The Duck of Minerva

The Duck Quacks at Twilight

Monday Morning Linkage

July 8, 2013

zombieduckGood morning ducks… Here’s your linkage…

  • The Jerusalem Post reviews World War Z.  Is this the most pro-Israeli film ever made?  … Probably not – even the trailer shows the wall being breached.  A Majinot mentality can’t work in a film whose motto is: “movement is life.”
  • The terrorist attack on Sunday in Bodh Gaya is a big deal, even if the Western press is slow on the uptake.  This isn’t just the holiest Buddhist site in India; it is the holiest Buddhist site in the world without a doubt.  (I’ve been there twice in the last twelve months and the security was pretty lax even though Indian authorities had months of warning that this attack was coming.)  At the moment it is still unclear whether this is the work of Naxalites (Maoists) or the Indian Mujahideen/Al Qaeda.  It is more likely the former than the latter given the Naxalite presence in the region, but if it is the latter it would mark a serious spillover of the Rohingya conflict from Myanmar.
  • Devesh Kapur argues that India’s paternalistic Food Security Bill fails to address the fact that the main challenge facing India is not hunger but malnutrition — even according to the Indian government’s own data!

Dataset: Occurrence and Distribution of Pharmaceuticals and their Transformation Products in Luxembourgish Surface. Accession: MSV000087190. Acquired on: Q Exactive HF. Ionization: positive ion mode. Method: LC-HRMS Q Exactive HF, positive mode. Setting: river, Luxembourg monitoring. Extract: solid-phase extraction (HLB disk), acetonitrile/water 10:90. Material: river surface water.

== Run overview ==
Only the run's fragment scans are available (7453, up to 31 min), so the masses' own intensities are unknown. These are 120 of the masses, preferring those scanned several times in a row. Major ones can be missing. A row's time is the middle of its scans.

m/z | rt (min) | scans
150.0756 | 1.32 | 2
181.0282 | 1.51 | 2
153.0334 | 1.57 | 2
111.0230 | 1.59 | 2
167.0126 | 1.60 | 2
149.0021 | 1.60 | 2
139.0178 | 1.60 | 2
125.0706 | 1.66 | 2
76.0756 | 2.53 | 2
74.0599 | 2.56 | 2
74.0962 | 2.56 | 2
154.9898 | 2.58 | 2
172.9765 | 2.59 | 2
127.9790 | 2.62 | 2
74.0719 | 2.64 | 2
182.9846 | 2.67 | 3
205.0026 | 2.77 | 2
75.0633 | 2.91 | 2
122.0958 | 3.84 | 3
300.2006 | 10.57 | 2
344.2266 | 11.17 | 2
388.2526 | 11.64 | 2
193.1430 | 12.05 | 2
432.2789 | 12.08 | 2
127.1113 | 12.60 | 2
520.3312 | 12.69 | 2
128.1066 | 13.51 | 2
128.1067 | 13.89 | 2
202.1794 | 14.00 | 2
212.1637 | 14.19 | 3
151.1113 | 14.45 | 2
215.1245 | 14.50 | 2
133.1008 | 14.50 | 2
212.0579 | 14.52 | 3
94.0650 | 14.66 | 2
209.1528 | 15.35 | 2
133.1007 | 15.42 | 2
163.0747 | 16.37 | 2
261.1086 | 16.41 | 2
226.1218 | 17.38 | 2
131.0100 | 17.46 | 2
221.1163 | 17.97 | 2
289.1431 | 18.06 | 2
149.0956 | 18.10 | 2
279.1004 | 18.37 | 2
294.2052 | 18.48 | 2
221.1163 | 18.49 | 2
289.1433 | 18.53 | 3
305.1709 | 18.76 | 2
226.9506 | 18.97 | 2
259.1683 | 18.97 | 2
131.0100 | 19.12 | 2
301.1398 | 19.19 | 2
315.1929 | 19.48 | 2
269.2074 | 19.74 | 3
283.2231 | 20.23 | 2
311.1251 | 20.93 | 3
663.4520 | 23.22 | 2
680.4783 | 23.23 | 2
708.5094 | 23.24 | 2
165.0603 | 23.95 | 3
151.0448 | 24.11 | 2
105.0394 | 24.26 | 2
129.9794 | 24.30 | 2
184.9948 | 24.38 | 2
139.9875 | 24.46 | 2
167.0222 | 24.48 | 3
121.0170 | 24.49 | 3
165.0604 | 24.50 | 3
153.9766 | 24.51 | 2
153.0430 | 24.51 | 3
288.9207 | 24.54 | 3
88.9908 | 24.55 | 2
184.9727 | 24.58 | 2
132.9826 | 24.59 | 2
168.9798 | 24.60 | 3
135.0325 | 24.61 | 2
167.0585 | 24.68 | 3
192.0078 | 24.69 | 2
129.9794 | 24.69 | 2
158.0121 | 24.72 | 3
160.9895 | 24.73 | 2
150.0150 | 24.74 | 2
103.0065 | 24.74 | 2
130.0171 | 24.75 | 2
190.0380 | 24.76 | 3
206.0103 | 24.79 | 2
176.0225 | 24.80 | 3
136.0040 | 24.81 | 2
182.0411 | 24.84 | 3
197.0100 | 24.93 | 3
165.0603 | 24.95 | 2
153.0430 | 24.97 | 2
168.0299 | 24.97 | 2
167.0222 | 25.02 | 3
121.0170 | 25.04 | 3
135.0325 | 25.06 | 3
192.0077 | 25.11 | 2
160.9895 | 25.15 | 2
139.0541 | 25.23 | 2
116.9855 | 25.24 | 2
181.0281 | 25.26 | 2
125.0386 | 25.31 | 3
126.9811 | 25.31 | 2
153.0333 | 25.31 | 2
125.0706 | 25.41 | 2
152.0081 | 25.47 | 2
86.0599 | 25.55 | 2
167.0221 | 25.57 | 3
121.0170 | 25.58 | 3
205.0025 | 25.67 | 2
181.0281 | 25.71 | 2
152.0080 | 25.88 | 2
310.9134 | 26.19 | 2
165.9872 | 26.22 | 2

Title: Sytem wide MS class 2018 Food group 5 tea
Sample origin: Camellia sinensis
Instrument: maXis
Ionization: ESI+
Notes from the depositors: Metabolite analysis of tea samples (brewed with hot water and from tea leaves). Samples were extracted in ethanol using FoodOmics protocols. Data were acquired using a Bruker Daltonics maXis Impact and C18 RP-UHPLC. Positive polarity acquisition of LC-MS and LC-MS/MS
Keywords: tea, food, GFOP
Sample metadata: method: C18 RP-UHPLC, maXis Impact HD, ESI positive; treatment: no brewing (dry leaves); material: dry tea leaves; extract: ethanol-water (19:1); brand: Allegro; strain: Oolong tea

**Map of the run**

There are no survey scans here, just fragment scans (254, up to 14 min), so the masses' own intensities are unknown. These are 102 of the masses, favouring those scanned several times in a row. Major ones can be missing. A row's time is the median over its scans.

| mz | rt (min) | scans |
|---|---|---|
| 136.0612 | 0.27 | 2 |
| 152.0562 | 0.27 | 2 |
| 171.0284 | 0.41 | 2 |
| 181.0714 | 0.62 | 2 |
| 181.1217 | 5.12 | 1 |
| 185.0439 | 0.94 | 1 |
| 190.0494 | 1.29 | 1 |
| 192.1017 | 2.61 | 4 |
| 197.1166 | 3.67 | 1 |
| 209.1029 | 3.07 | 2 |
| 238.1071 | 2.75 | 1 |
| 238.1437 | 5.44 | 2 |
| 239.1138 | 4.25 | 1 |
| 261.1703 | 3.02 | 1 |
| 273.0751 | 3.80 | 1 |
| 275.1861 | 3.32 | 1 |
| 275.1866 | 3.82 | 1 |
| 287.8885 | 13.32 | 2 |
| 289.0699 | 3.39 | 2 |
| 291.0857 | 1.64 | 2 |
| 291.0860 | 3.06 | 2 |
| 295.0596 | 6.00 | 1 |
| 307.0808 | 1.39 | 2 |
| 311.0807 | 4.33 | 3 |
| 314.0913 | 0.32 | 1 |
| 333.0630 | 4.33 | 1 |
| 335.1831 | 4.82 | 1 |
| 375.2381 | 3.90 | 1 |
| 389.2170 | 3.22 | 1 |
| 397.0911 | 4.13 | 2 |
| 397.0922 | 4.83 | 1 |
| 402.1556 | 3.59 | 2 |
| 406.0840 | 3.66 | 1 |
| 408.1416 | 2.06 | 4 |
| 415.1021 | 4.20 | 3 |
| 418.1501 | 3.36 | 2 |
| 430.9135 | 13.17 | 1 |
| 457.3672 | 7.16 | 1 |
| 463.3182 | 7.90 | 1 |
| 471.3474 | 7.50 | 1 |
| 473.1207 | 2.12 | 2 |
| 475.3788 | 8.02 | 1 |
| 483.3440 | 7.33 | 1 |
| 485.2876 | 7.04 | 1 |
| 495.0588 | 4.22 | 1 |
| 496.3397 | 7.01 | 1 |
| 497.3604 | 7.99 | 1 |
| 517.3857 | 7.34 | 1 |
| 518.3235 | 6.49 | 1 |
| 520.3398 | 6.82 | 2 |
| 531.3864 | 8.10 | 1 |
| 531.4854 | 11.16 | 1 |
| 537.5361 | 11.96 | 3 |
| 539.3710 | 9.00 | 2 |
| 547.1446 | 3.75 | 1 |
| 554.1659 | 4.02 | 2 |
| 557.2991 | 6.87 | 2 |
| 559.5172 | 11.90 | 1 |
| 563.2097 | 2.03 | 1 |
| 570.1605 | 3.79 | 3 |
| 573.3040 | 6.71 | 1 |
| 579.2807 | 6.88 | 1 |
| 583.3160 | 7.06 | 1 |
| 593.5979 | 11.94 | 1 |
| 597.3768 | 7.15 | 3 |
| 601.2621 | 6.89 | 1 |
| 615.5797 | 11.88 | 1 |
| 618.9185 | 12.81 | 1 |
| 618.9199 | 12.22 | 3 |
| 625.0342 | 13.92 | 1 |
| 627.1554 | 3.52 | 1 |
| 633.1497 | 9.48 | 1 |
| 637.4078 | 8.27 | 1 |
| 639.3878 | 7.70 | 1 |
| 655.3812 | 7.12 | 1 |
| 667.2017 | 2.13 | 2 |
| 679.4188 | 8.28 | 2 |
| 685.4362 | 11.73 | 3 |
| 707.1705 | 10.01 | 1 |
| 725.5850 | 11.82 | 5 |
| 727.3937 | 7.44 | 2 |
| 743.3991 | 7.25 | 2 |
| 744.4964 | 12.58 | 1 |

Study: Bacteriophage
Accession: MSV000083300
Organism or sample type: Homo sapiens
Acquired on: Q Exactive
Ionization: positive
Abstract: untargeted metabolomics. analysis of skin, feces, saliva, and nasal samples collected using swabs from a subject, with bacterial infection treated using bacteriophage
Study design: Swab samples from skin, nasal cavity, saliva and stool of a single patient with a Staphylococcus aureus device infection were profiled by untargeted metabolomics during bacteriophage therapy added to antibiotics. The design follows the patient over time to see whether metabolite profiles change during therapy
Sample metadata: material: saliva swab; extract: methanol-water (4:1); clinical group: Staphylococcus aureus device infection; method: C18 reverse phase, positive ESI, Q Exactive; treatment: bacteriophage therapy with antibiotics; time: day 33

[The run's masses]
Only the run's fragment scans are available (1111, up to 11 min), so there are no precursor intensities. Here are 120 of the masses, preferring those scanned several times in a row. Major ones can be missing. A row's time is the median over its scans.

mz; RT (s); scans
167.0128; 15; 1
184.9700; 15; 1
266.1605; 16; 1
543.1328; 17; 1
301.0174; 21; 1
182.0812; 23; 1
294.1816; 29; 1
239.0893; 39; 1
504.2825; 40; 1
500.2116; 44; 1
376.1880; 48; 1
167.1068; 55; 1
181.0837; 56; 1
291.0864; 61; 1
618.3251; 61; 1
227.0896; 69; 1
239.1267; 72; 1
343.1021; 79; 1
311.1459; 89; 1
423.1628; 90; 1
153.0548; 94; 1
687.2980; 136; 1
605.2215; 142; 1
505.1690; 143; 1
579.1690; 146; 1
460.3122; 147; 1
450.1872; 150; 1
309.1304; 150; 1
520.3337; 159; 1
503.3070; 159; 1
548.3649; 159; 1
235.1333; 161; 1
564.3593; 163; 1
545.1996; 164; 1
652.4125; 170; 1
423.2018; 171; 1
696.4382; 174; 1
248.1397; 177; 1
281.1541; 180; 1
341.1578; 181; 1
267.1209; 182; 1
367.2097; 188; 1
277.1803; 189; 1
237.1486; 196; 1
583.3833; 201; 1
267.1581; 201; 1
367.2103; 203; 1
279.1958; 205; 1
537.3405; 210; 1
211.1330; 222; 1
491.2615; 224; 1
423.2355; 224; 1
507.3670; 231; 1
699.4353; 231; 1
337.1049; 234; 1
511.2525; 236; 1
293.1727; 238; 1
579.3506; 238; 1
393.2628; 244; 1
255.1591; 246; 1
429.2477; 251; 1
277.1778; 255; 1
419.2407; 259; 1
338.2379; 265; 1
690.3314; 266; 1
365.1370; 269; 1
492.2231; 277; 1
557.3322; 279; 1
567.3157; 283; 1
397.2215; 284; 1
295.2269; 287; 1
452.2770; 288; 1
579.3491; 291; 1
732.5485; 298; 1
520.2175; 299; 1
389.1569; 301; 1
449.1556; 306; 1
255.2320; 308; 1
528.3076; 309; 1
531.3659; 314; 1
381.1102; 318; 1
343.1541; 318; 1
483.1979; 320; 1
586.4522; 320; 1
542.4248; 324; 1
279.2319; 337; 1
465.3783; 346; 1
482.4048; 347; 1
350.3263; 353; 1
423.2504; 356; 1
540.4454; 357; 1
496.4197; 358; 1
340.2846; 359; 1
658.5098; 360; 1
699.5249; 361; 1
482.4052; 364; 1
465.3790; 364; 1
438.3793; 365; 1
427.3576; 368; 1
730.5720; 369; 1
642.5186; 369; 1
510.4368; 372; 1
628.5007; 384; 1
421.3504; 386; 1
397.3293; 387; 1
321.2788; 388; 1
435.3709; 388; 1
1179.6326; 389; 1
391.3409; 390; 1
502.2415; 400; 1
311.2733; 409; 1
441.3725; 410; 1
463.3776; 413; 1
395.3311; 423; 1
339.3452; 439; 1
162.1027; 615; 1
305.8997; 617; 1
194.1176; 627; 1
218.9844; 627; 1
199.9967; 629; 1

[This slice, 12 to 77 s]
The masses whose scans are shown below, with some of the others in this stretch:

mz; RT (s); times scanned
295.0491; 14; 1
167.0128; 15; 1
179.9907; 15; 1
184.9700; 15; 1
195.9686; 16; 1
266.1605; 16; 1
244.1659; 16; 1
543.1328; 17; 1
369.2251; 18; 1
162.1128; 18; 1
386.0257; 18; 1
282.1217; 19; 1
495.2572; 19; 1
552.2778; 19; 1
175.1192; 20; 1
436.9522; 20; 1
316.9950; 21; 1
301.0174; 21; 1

• Christopher Phelps reviews Philip Mirowski‘s Never Let a Serious Crisis go to Waste, which argues, “… neoliberalism was not dislodged by the financial crisis because it lies within ourselves. We now inhabit, he argues, “entrepreneurial” selves. Compelled to position ourselves in the market and rebrand ourselves daily, we manifest neoliberalism’s innate logic.”
  • Madiha Tahir kicks some NSA recruiters’ asses.  (The Mad Hatter strikes again! Way to go, Madiha.)
  • Here is how to turn a bicycle wheel into a drone. (3D printer sold separately.)
  • Finally, the State Department spent $630,000 to get more “likes” on Facebook. (Really? Idiots.)

Photo Image: The Quacking Dead – Zombie

+ posts

Vikash is an Associate Professor of Political Science and Asian Studies at Hobart and William Smith Colleges in Geneva, NY. His main areas of academic interest are (post-) globalization, economic development, and economic freedom, with a regional focus on South Asia